November 11 (Wednesday) 1 ET. “Beyond the Firewall: Securing Patients, Staff, and the Healthcare Internet of Things.” Sponsor: Alcatel-Lucent Enterprise. Presenter: Daniel Faurlin, head of network solutions for healthcare, Alcatel-Lucent Enterprise. The biggest cybersecurity risk for healthcare IoT isn’t the objects themselves, but rather the network door they can open. This webinar will address meeting the challenges of security, management, and monitoring using ALE’s Digital Age Networking, a single service platform for the network infrastructure that includes an autonomous network, onboarding and managing IoT, and creating business innovation with automated workflows. Specific use cases will be described, including COVID-19 quarantine management, locating equipment and people, and ensuring the security of patients.

November 12 (Thursday) 5 ET: “Getting Surgical Documentation Right: A Fireside Chat.” Sponsor: Intelligent Medical Objects. Presenters: Alex Dawson, product manager, IMO; Janice Kelly, MS, RN, president, AORN Syntegrity; Julie Glasgow, MD, clinical terminologist, IMO; Lou Ann Montgomery, RN, BSN, nurse informaticist, IMO; Whitney Mannion, RN, clinical terminologist, IMO. The presenters will discuss using checklists, templates, the EHR, and third-party solutions to improve documentation without overburdening clinicians. They will explore the importance of surgical documentation in perioperative patient management, the guidelines and requirements for surgical documentation and operative notes, how refining practices and tools can improve accuracy and efficiency, and the risks and implications of incomplete, inconsistent, and non-compliant documentation.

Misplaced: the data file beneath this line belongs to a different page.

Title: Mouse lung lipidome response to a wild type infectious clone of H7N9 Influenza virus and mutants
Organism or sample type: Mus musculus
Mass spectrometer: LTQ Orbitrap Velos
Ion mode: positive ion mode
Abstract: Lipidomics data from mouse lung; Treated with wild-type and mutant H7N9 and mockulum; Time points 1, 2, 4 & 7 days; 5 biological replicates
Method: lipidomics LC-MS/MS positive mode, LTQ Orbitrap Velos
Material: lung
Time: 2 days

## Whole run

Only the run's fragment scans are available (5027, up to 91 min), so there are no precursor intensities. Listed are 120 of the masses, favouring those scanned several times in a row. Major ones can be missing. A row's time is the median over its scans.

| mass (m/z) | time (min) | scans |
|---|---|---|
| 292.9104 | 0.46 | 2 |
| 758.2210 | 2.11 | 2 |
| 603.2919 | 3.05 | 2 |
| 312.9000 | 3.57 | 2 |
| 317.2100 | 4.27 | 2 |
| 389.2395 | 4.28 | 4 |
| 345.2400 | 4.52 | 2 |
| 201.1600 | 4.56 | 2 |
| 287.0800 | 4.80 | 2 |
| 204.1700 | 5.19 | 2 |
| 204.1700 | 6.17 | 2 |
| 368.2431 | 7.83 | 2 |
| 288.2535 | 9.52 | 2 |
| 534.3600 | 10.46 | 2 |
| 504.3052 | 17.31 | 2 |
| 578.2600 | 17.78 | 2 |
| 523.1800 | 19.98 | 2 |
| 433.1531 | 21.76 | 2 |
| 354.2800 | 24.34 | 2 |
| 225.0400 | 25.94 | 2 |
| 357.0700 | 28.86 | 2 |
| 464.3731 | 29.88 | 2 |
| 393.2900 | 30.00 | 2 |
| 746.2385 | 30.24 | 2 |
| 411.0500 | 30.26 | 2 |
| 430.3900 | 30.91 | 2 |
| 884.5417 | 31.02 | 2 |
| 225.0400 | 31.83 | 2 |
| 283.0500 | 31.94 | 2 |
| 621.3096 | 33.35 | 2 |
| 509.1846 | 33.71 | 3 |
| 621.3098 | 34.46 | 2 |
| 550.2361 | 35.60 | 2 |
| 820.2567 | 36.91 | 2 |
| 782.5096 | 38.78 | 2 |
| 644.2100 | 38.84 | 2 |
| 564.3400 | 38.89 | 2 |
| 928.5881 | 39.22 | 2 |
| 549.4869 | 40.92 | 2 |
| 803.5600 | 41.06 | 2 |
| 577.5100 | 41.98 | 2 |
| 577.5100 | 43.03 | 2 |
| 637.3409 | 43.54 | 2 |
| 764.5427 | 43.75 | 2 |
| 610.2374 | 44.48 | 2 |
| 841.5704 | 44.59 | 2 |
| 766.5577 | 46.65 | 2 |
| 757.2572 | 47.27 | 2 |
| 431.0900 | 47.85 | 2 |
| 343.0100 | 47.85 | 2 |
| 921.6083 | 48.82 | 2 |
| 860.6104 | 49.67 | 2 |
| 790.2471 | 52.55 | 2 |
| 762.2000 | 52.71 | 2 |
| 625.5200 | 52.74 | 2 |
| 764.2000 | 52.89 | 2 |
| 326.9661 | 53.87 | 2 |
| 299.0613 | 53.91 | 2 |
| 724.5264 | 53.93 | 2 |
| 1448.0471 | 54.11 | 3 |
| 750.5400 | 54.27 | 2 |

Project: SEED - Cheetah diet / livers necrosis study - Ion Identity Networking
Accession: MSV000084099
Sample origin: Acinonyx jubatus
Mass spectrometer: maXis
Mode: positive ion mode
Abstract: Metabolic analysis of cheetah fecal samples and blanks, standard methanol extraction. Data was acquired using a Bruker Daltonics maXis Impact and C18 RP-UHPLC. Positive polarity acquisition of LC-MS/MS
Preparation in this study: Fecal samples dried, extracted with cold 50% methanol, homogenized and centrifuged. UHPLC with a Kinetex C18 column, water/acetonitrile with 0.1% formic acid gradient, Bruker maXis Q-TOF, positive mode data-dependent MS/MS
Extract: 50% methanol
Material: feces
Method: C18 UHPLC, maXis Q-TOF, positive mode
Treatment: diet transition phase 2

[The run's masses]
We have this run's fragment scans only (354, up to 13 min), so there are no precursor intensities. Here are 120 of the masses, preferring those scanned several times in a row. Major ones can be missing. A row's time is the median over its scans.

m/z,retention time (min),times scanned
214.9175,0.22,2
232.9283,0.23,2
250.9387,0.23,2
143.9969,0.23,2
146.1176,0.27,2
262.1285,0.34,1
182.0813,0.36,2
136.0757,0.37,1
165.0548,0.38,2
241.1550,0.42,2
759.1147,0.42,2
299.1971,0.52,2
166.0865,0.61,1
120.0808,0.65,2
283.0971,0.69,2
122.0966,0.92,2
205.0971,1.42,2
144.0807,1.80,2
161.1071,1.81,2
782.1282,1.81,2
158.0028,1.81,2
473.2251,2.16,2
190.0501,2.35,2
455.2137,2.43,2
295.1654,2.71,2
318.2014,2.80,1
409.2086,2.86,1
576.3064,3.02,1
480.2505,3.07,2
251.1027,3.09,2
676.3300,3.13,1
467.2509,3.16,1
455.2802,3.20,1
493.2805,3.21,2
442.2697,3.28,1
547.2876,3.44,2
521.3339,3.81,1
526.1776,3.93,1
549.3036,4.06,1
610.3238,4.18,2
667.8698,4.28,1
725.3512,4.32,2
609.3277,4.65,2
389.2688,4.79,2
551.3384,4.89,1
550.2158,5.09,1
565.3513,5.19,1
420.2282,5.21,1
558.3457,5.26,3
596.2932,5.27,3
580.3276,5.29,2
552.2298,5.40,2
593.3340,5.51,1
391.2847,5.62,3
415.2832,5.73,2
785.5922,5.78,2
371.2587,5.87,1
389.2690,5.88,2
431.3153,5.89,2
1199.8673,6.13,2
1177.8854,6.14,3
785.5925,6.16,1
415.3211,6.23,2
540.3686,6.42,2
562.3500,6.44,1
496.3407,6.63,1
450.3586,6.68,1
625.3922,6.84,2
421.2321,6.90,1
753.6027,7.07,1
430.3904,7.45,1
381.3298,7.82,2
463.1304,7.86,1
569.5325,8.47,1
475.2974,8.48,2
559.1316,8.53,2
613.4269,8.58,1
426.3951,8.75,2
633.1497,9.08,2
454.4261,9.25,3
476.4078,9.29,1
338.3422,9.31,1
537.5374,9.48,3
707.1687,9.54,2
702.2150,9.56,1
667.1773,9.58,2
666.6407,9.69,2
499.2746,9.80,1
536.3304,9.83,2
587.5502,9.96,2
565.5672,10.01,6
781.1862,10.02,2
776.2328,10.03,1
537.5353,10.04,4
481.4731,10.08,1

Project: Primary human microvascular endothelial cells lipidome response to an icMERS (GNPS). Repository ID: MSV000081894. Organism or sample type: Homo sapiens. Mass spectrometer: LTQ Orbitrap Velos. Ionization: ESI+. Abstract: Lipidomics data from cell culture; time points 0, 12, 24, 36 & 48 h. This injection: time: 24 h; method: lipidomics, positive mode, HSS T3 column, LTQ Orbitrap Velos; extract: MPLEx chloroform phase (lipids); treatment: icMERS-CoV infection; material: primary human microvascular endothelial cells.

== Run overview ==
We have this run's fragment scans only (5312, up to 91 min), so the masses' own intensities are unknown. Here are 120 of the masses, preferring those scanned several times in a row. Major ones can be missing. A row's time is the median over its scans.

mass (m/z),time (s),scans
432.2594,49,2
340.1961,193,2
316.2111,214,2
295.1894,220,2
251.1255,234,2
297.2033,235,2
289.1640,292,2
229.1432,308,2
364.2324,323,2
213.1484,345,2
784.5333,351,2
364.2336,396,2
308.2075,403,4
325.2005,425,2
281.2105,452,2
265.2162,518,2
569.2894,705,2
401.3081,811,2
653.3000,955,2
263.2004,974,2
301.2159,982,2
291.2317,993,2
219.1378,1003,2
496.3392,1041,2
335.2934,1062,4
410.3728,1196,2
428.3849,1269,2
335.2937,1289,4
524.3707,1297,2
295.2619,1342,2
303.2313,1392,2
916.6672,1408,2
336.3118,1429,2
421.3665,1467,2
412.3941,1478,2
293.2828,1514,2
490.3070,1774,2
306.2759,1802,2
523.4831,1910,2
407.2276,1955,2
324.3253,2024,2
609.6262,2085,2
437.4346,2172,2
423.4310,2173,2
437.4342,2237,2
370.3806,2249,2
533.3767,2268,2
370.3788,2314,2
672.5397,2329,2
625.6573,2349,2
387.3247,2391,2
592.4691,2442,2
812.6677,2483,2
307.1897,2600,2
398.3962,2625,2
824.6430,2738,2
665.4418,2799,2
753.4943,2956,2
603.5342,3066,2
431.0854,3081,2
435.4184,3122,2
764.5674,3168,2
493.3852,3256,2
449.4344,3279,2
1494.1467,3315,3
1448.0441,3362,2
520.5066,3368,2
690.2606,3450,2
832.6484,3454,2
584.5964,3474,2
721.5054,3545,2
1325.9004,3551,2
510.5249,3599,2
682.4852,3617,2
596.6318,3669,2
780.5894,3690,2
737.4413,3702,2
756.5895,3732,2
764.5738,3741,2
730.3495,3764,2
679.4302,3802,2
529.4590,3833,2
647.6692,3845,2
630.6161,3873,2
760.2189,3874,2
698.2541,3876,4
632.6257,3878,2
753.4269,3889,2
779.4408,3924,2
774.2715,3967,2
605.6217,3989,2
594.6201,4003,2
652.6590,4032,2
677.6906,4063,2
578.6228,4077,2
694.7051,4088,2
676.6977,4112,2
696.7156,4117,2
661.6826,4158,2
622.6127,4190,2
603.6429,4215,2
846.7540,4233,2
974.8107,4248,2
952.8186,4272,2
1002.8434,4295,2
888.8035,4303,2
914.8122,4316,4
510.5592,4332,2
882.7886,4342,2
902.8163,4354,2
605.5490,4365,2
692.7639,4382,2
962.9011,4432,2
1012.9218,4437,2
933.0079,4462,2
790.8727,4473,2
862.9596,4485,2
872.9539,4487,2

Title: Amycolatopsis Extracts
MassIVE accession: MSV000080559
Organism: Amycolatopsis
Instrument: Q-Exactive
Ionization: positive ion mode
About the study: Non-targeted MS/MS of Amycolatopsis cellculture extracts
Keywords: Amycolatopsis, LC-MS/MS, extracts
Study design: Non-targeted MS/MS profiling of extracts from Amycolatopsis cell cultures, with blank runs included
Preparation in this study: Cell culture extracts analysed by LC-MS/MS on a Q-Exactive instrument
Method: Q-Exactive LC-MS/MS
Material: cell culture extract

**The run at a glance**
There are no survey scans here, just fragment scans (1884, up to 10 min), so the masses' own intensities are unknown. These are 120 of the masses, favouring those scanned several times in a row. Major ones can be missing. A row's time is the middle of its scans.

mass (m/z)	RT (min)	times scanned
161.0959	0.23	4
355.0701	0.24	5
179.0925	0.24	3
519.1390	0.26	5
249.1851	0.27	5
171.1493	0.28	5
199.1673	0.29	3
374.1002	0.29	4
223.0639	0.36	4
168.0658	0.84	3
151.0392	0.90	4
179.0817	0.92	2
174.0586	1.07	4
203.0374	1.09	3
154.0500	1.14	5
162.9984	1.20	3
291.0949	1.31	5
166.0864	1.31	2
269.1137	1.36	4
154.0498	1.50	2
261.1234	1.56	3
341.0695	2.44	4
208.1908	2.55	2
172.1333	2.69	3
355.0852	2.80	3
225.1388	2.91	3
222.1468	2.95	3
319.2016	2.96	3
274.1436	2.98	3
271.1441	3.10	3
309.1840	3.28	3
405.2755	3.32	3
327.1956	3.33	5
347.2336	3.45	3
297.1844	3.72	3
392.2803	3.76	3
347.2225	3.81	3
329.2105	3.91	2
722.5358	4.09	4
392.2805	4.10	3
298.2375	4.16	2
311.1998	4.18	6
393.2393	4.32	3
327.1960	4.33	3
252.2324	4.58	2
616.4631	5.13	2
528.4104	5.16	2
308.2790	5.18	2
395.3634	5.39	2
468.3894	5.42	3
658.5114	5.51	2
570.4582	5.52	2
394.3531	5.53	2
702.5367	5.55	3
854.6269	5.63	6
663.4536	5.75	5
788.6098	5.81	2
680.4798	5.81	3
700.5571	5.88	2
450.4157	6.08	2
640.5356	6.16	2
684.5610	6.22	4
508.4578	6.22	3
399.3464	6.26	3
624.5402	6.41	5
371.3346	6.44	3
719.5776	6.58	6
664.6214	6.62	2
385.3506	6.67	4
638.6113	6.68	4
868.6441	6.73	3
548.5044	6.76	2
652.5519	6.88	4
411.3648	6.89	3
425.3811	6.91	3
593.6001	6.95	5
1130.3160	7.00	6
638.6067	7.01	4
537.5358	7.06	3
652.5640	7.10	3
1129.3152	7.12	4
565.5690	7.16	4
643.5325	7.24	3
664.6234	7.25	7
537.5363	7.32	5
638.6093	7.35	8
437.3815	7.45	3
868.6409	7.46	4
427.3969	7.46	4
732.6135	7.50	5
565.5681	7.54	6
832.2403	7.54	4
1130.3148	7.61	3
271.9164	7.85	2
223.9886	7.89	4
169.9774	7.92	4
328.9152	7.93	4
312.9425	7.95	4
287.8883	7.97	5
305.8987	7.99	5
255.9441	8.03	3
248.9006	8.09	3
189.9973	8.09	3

November 16 (Monday) 1 ET. “COVID-19 and Beyond: A CISO’s Perspective for Staying Ahead of Threats.” Sponsor: Everbridge. Presenter: Sonia Arista, VP and global chief information security officer, Everbridge. While hospitals worldwide work to resume elective care amid COVID-19, they’re quickly adapting and responding to a variety of emerging risks that have tested their resilience, including a surge in cybersecurity and ransomware attacks. This webinar will highlight emerging IT vulnerabilities and best practices designed to help hospitals anticipate and quickly mitigate cybersecurity risks. A former hospital CISO will share her expertise in responding to high-impact IT incidents and mitigating risks during critical events given the “new normal” that COVID-19 has created.